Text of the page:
April 19 (Bloomberg) -- Mexico’s peso bond yields tumbled to a record low on speculation that Japan’s economic stimulus measures will add to foreign investment in Latin America’s second-biggest nation.
Yields on peso bonds due in 2024 tumbled five basis points, or 0.05 percentage point, to 4.61 percent at 4 p.m. in Mexico City, a record-low close, according to data compiled by Bloomberg.
Mexico has been benefiting from a surge in inflows from Japanese investors seeking higher-yielding assets. Japanese Finance Minister Taro Aso said yesterday that his nation’s policies went unopposed at the Group of 20 meeting in Washington, signaling further weakening of the yen as the central bank pushes ahead with stimulus measures. Investment in Mexico from Japanese mutual funds, known as Toshins, almost tripled in the seven months through March to a record 268 billion yen ($2.7 billion), according to Nomura Holdings Inc.
Declining yields are a sign of “foreign flows, among them from the Japanese,” Alejandro Padilla, a Mexico City-based strategist at Grupo Financiero Banorte SAB, said in an e-mailed response to questions. “There’s strong appetite for Mexican bonds.”
Foreigners held a record 37 percent of Mexican government bonds on April 1, according to the central bank.
Yields also reflect speculation that the central bank may use its next rate decision statement to signal the possibility of additional cuts in benchmark borrowing costs, Padilla said. Some investors betting on losses in the securities have probably been closing out those positions, a practice known as short covering, he said.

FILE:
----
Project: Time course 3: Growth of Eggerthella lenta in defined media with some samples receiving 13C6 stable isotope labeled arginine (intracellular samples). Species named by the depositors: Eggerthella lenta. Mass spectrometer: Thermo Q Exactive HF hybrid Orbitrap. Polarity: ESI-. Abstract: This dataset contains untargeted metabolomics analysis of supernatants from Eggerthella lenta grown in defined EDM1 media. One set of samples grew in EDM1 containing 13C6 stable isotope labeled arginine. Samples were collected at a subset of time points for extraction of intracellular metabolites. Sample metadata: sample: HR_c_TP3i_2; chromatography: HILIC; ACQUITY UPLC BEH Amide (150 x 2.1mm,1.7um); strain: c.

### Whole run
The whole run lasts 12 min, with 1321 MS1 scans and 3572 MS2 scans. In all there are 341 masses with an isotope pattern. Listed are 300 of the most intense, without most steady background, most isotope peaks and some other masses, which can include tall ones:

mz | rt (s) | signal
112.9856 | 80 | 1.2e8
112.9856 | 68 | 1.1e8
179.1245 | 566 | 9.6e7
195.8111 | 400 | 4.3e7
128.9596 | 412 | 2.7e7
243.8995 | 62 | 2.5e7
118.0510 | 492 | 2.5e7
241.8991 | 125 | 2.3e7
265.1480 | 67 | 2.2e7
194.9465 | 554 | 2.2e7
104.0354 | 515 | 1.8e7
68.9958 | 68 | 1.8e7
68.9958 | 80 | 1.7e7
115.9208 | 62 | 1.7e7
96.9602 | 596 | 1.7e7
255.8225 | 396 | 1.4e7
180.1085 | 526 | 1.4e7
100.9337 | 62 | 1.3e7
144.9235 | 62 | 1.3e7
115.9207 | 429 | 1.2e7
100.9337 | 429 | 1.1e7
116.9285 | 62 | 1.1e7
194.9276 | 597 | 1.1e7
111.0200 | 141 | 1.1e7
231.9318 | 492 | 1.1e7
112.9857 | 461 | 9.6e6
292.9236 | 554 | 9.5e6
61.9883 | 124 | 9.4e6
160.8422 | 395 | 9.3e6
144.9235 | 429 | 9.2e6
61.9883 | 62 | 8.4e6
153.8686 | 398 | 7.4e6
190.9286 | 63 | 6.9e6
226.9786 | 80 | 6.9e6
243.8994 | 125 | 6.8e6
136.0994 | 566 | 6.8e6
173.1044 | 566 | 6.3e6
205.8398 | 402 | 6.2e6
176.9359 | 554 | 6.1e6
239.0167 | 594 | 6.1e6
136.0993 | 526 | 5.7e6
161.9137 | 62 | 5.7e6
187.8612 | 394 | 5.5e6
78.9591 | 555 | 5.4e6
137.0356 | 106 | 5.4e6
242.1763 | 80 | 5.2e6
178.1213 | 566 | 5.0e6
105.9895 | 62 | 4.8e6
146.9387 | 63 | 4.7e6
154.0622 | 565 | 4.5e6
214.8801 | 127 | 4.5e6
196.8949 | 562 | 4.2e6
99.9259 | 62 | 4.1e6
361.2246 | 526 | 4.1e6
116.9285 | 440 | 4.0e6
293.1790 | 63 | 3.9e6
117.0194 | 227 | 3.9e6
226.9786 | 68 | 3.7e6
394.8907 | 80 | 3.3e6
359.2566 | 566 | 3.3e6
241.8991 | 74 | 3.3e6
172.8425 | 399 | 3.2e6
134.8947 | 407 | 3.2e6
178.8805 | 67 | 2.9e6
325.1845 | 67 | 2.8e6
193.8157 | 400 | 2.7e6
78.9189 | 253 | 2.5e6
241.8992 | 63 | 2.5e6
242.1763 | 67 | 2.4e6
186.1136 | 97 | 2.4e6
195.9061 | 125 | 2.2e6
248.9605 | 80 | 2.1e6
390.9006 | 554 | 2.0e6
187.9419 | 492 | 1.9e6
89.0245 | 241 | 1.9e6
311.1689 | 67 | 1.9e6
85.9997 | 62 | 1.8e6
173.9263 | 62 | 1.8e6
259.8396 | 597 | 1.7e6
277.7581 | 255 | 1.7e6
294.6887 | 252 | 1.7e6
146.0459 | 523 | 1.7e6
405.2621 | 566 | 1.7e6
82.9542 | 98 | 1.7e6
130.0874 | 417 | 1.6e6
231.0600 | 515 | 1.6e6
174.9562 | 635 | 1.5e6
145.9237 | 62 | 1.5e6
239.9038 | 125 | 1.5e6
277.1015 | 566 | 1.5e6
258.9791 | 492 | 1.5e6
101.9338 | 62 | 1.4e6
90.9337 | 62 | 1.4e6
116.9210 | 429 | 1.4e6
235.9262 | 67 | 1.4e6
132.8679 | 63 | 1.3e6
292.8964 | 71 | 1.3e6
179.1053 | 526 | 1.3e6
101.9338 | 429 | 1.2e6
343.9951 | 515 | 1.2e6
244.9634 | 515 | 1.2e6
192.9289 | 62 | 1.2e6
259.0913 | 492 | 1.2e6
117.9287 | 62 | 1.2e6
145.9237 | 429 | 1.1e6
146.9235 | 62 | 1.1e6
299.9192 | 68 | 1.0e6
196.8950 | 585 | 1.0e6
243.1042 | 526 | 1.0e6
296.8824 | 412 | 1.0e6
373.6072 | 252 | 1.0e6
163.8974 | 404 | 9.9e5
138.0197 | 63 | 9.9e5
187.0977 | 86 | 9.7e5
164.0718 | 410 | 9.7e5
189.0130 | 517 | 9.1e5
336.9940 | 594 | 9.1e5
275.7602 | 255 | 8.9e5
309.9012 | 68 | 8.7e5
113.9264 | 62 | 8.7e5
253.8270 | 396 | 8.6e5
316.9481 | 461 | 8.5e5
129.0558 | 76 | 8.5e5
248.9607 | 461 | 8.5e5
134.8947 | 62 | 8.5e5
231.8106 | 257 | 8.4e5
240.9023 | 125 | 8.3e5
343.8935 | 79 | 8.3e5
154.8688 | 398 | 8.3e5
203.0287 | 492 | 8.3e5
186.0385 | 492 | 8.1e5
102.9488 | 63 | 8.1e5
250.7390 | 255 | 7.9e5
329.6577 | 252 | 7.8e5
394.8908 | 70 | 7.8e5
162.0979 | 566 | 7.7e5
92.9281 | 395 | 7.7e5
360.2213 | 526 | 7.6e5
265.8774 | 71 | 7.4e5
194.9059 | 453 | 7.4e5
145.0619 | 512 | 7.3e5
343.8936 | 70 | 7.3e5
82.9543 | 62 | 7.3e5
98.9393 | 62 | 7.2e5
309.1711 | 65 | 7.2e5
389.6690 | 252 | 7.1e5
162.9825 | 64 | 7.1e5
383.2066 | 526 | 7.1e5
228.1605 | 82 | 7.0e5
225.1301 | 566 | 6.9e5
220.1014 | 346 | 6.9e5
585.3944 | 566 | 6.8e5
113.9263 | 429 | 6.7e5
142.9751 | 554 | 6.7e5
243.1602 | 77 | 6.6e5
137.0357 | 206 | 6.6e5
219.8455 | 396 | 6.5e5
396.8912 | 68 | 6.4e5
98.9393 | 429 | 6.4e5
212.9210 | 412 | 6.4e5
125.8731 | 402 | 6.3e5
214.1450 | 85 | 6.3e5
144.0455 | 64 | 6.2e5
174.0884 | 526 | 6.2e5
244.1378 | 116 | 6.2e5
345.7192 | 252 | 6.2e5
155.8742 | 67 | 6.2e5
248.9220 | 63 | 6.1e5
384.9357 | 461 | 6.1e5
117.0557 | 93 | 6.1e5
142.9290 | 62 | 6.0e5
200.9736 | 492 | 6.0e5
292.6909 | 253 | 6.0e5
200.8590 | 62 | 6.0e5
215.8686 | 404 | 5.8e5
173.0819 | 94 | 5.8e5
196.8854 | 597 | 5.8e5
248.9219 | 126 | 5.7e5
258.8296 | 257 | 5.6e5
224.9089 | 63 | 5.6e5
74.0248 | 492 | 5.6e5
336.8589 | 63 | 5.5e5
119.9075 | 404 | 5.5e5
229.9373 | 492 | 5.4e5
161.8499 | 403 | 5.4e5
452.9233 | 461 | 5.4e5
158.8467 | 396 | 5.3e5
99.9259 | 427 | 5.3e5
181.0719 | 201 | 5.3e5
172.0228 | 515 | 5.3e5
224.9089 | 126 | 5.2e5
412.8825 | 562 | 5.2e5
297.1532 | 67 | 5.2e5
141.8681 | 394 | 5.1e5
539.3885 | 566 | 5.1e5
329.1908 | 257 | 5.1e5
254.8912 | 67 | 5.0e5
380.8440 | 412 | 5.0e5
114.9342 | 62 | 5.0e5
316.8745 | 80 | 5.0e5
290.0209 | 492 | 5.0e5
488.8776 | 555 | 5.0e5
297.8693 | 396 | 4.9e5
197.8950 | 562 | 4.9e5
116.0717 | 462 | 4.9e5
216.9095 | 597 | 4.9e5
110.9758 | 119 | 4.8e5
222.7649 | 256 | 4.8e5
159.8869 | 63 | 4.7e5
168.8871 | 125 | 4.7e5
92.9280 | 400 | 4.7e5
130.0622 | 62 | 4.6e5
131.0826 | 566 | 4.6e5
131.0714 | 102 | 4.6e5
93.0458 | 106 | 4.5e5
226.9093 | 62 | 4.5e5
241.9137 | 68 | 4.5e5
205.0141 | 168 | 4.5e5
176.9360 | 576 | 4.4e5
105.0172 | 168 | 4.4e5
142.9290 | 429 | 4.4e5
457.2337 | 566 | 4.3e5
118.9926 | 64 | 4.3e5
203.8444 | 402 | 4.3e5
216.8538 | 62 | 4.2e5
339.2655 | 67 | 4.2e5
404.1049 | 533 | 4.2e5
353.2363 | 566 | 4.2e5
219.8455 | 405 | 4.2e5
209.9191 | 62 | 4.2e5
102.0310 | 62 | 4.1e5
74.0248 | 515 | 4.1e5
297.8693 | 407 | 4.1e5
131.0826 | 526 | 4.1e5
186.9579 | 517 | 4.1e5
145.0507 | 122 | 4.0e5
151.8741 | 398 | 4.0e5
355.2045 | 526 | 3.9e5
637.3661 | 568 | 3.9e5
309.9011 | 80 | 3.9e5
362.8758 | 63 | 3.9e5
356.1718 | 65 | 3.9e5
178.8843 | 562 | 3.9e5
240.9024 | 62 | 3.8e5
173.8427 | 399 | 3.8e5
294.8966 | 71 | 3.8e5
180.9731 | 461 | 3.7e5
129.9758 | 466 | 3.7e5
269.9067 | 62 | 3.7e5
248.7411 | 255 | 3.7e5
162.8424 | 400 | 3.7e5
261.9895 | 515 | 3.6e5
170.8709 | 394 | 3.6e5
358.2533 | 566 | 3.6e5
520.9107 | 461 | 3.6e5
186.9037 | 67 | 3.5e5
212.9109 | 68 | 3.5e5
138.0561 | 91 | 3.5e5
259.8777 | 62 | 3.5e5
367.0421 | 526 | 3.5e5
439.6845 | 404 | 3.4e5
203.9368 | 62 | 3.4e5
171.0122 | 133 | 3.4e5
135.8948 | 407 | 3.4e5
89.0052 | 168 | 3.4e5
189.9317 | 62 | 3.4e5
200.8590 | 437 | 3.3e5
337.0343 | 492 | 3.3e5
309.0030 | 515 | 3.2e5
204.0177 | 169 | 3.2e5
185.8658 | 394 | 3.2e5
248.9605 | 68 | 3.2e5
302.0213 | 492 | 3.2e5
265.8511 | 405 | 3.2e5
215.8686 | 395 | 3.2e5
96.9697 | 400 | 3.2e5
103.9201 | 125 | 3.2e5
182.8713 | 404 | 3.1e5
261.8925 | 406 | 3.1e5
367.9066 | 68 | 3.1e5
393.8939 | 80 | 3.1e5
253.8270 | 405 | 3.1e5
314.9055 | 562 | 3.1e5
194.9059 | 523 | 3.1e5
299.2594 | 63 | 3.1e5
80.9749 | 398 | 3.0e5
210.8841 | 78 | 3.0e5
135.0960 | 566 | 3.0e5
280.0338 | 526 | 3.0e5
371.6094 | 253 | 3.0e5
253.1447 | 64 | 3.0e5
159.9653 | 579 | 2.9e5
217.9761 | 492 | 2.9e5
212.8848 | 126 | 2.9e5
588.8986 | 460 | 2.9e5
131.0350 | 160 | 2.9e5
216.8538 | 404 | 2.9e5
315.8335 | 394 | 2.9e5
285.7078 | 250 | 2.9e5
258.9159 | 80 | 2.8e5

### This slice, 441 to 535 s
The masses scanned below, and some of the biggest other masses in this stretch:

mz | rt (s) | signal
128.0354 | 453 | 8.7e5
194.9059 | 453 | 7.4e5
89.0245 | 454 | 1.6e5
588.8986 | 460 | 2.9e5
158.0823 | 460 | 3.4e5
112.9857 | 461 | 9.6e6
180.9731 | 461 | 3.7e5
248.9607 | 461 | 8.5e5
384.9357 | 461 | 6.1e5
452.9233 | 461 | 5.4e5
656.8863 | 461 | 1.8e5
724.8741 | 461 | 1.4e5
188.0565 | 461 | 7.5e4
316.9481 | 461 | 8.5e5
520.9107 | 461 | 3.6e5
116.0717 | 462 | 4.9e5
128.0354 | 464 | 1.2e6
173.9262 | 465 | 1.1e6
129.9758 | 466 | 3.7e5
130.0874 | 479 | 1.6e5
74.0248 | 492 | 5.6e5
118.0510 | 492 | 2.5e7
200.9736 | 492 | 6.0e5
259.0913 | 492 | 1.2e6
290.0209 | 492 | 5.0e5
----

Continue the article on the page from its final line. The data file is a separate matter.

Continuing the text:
The peso increased 0.1 percent to 12.2620 per U.S. dollar, pushing its advance to 4.8 percent this year, the most among the dollar’s 16 major counterparts tracked by Bloomberg. It rose 1 percent against the yen today, pushing its advance against the Japanese currency to 20 percent in 2013.
Deputy Finance Minister for Revenue Miguel Messmacher said in an interview yesterday the country’s currency commission wouldn’t intervene because of the level of the exchange rate and that any new measure would depend on whether the currency market is operating adequately. The currency commission, which is made up of officials from the central bank and Finance Ministry, announced April 8 they were suspending dollar auctions after the peso touched its strongest since August 2011.
Mexico’s peso jumped as much as 0.7 percent after an agreement between Anheuser-Busch InBev NV and the U.S. sparked speculation that the Belgian brewer would be able to move forward with its purchase of Corona-maker Grupo Modelo SAB.
“There’s speculation that a flow is going to come into the country to complete the acquisition,” Ramon Cordova, a currency trader at Banco Base SA in San Pedro Garza Garcia, Mexico, said in a telephone interview. “The release of this news coincided with the peso’s appreciation.”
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